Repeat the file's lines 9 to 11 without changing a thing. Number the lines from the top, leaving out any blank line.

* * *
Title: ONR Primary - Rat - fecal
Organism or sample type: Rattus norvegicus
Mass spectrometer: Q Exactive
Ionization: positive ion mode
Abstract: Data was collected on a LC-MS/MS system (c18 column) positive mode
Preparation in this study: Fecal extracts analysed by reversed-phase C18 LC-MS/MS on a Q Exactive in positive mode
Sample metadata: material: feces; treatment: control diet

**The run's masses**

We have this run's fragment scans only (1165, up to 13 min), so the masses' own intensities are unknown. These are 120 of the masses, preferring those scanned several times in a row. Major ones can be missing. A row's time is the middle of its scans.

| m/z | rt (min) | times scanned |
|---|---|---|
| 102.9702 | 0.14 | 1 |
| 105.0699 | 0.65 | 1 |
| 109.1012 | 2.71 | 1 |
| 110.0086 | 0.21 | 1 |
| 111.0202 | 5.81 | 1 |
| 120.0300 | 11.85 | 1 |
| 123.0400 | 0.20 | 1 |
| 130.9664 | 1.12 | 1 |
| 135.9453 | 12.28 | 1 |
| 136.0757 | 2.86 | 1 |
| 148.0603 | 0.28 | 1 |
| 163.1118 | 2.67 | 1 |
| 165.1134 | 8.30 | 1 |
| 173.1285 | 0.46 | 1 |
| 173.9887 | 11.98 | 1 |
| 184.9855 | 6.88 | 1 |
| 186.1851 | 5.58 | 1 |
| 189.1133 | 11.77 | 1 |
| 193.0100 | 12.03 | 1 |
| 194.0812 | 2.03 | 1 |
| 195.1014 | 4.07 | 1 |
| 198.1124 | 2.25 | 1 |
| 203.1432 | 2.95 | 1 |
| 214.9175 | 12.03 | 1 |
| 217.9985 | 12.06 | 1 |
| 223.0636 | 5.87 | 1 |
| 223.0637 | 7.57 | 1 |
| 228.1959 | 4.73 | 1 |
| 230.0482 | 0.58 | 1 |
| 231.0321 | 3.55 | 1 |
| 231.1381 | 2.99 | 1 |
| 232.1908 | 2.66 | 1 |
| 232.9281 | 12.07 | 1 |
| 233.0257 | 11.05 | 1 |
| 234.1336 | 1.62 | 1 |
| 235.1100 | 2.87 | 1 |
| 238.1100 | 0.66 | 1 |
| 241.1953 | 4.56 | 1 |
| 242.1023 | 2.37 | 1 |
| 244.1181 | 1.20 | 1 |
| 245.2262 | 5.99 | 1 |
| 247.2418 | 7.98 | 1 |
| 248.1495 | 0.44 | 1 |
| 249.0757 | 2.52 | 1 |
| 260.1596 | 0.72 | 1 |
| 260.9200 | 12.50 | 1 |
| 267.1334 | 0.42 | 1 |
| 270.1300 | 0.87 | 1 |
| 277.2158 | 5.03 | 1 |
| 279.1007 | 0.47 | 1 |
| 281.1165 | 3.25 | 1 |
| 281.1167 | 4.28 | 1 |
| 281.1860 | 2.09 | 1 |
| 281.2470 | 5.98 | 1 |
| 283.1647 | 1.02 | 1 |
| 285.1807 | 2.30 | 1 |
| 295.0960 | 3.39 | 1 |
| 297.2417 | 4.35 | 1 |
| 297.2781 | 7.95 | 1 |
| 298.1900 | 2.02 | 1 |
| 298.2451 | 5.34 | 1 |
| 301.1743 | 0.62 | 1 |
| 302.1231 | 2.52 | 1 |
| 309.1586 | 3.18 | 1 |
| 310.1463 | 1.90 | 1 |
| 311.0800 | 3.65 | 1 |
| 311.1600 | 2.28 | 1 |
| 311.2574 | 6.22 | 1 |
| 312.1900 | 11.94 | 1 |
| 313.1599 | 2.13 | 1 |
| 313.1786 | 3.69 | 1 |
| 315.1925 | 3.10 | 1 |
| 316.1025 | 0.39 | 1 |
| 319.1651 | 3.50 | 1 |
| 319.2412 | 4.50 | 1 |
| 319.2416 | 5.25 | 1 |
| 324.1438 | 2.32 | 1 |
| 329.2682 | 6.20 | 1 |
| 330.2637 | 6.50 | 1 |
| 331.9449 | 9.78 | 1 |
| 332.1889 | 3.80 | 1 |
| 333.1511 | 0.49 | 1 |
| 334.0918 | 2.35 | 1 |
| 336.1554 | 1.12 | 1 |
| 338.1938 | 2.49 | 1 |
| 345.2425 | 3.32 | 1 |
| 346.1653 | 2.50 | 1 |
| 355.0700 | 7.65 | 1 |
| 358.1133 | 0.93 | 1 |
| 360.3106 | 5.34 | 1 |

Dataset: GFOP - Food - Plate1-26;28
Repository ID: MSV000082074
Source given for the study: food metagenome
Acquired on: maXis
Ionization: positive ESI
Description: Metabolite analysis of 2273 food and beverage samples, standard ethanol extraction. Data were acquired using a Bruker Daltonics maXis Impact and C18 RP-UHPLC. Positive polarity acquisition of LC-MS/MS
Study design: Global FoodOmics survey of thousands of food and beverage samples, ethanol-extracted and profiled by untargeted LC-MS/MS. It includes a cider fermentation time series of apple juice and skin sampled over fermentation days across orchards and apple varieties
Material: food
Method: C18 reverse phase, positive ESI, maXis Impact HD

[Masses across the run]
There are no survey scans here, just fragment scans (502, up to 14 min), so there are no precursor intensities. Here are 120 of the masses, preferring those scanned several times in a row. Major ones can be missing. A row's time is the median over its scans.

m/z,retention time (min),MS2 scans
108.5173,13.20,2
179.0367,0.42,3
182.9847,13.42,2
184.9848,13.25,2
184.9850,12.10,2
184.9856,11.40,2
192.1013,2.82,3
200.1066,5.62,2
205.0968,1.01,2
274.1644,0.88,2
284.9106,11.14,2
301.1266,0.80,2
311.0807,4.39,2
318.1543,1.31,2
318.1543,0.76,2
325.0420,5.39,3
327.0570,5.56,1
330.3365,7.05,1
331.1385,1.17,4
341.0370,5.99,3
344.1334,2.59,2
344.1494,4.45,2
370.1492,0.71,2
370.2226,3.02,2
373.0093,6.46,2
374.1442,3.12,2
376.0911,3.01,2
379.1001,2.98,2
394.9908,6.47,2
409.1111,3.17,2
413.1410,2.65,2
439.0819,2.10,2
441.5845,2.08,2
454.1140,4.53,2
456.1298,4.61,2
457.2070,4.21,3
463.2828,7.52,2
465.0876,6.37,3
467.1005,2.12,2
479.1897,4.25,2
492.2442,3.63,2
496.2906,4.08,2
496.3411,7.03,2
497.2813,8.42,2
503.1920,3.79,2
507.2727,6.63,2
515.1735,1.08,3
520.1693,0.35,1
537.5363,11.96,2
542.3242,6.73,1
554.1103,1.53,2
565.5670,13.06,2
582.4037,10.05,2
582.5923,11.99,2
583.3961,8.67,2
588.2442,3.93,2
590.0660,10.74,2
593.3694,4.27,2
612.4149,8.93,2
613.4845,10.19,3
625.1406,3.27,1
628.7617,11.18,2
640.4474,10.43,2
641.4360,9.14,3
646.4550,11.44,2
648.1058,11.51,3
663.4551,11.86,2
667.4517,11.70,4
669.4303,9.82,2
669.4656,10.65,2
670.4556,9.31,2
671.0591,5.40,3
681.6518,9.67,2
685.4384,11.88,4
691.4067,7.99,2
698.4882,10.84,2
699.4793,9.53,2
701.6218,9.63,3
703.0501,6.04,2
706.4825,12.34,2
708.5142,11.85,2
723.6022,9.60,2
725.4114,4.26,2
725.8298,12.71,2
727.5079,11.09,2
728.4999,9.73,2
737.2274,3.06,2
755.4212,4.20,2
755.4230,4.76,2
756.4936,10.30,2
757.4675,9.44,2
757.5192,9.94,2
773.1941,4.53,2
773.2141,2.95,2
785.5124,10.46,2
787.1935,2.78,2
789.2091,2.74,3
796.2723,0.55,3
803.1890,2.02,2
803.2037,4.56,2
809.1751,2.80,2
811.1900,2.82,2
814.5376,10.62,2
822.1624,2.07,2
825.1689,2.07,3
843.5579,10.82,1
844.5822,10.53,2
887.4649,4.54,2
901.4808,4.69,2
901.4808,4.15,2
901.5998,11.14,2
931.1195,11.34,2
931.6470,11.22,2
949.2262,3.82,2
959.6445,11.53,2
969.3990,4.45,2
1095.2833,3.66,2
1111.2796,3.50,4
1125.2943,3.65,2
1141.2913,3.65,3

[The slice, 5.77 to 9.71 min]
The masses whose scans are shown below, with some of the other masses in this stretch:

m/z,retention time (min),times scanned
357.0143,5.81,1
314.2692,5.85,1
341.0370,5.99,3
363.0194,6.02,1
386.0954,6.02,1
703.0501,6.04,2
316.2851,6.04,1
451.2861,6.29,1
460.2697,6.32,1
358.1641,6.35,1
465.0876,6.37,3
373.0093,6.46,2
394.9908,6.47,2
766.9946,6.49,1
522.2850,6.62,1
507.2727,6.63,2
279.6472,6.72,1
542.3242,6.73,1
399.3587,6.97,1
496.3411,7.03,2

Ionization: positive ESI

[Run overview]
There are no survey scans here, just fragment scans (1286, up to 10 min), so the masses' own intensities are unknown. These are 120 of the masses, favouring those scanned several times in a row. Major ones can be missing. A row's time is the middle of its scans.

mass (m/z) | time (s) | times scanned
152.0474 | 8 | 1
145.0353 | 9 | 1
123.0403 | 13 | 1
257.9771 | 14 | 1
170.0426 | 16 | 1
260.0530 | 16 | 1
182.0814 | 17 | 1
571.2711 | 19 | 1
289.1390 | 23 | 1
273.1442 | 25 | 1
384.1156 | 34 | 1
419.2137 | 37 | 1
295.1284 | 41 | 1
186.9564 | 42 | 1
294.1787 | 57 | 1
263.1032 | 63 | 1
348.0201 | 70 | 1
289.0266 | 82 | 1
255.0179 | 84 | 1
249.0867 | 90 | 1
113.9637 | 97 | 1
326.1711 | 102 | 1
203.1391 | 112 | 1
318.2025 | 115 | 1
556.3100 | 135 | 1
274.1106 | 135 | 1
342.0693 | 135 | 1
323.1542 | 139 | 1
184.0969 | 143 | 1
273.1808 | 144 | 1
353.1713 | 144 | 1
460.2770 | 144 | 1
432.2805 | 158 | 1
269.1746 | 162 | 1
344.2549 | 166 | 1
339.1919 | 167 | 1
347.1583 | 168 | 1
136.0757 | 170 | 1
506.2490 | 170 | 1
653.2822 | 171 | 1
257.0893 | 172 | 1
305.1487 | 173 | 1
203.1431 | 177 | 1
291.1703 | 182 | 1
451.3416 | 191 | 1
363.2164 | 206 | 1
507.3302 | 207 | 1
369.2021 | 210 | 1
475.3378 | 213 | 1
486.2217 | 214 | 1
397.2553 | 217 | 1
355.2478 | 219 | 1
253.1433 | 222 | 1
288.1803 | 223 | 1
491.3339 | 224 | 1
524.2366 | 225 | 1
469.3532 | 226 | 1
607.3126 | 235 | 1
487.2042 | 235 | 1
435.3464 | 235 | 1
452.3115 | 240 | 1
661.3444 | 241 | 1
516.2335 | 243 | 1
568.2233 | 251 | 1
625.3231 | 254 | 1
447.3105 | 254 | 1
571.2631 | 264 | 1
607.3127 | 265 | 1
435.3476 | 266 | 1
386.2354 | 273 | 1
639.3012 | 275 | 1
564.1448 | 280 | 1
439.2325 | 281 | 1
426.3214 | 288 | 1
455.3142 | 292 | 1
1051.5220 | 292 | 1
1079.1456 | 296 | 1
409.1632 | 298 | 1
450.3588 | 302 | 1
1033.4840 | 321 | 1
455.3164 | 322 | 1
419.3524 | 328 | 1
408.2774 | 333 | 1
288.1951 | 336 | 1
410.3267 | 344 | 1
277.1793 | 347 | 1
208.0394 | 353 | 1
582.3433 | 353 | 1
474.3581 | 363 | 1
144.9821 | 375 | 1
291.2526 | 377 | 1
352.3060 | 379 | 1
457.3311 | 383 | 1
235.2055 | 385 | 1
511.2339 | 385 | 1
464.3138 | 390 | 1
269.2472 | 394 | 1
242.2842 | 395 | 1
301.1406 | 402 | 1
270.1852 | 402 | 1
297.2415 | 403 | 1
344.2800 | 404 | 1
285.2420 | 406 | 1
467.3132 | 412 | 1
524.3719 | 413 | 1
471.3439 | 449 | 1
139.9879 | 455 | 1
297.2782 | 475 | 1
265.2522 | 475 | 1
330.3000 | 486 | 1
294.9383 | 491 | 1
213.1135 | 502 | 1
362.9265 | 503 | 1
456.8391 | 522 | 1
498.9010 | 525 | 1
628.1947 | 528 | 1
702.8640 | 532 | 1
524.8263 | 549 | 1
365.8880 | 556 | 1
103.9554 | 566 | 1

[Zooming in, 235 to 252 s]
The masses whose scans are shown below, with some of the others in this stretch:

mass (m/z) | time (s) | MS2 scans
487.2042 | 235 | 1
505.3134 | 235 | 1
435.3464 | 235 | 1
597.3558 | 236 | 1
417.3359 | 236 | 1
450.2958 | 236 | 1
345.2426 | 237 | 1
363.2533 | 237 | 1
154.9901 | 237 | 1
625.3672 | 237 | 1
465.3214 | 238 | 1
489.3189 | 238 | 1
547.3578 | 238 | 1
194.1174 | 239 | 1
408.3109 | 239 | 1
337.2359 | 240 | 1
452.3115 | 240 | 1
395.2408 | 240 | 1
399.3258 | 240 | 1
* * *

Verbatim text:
We have this run's fragment scans only (1165, up to 13 min), so the masses' own intensities are unknown. These are 120 of the masses, preferring those scanned several times in a row. Major ones can be missing. A row's time is the middle of its scans.

| m/z | rt (min) | times scanned |
|---|---|---|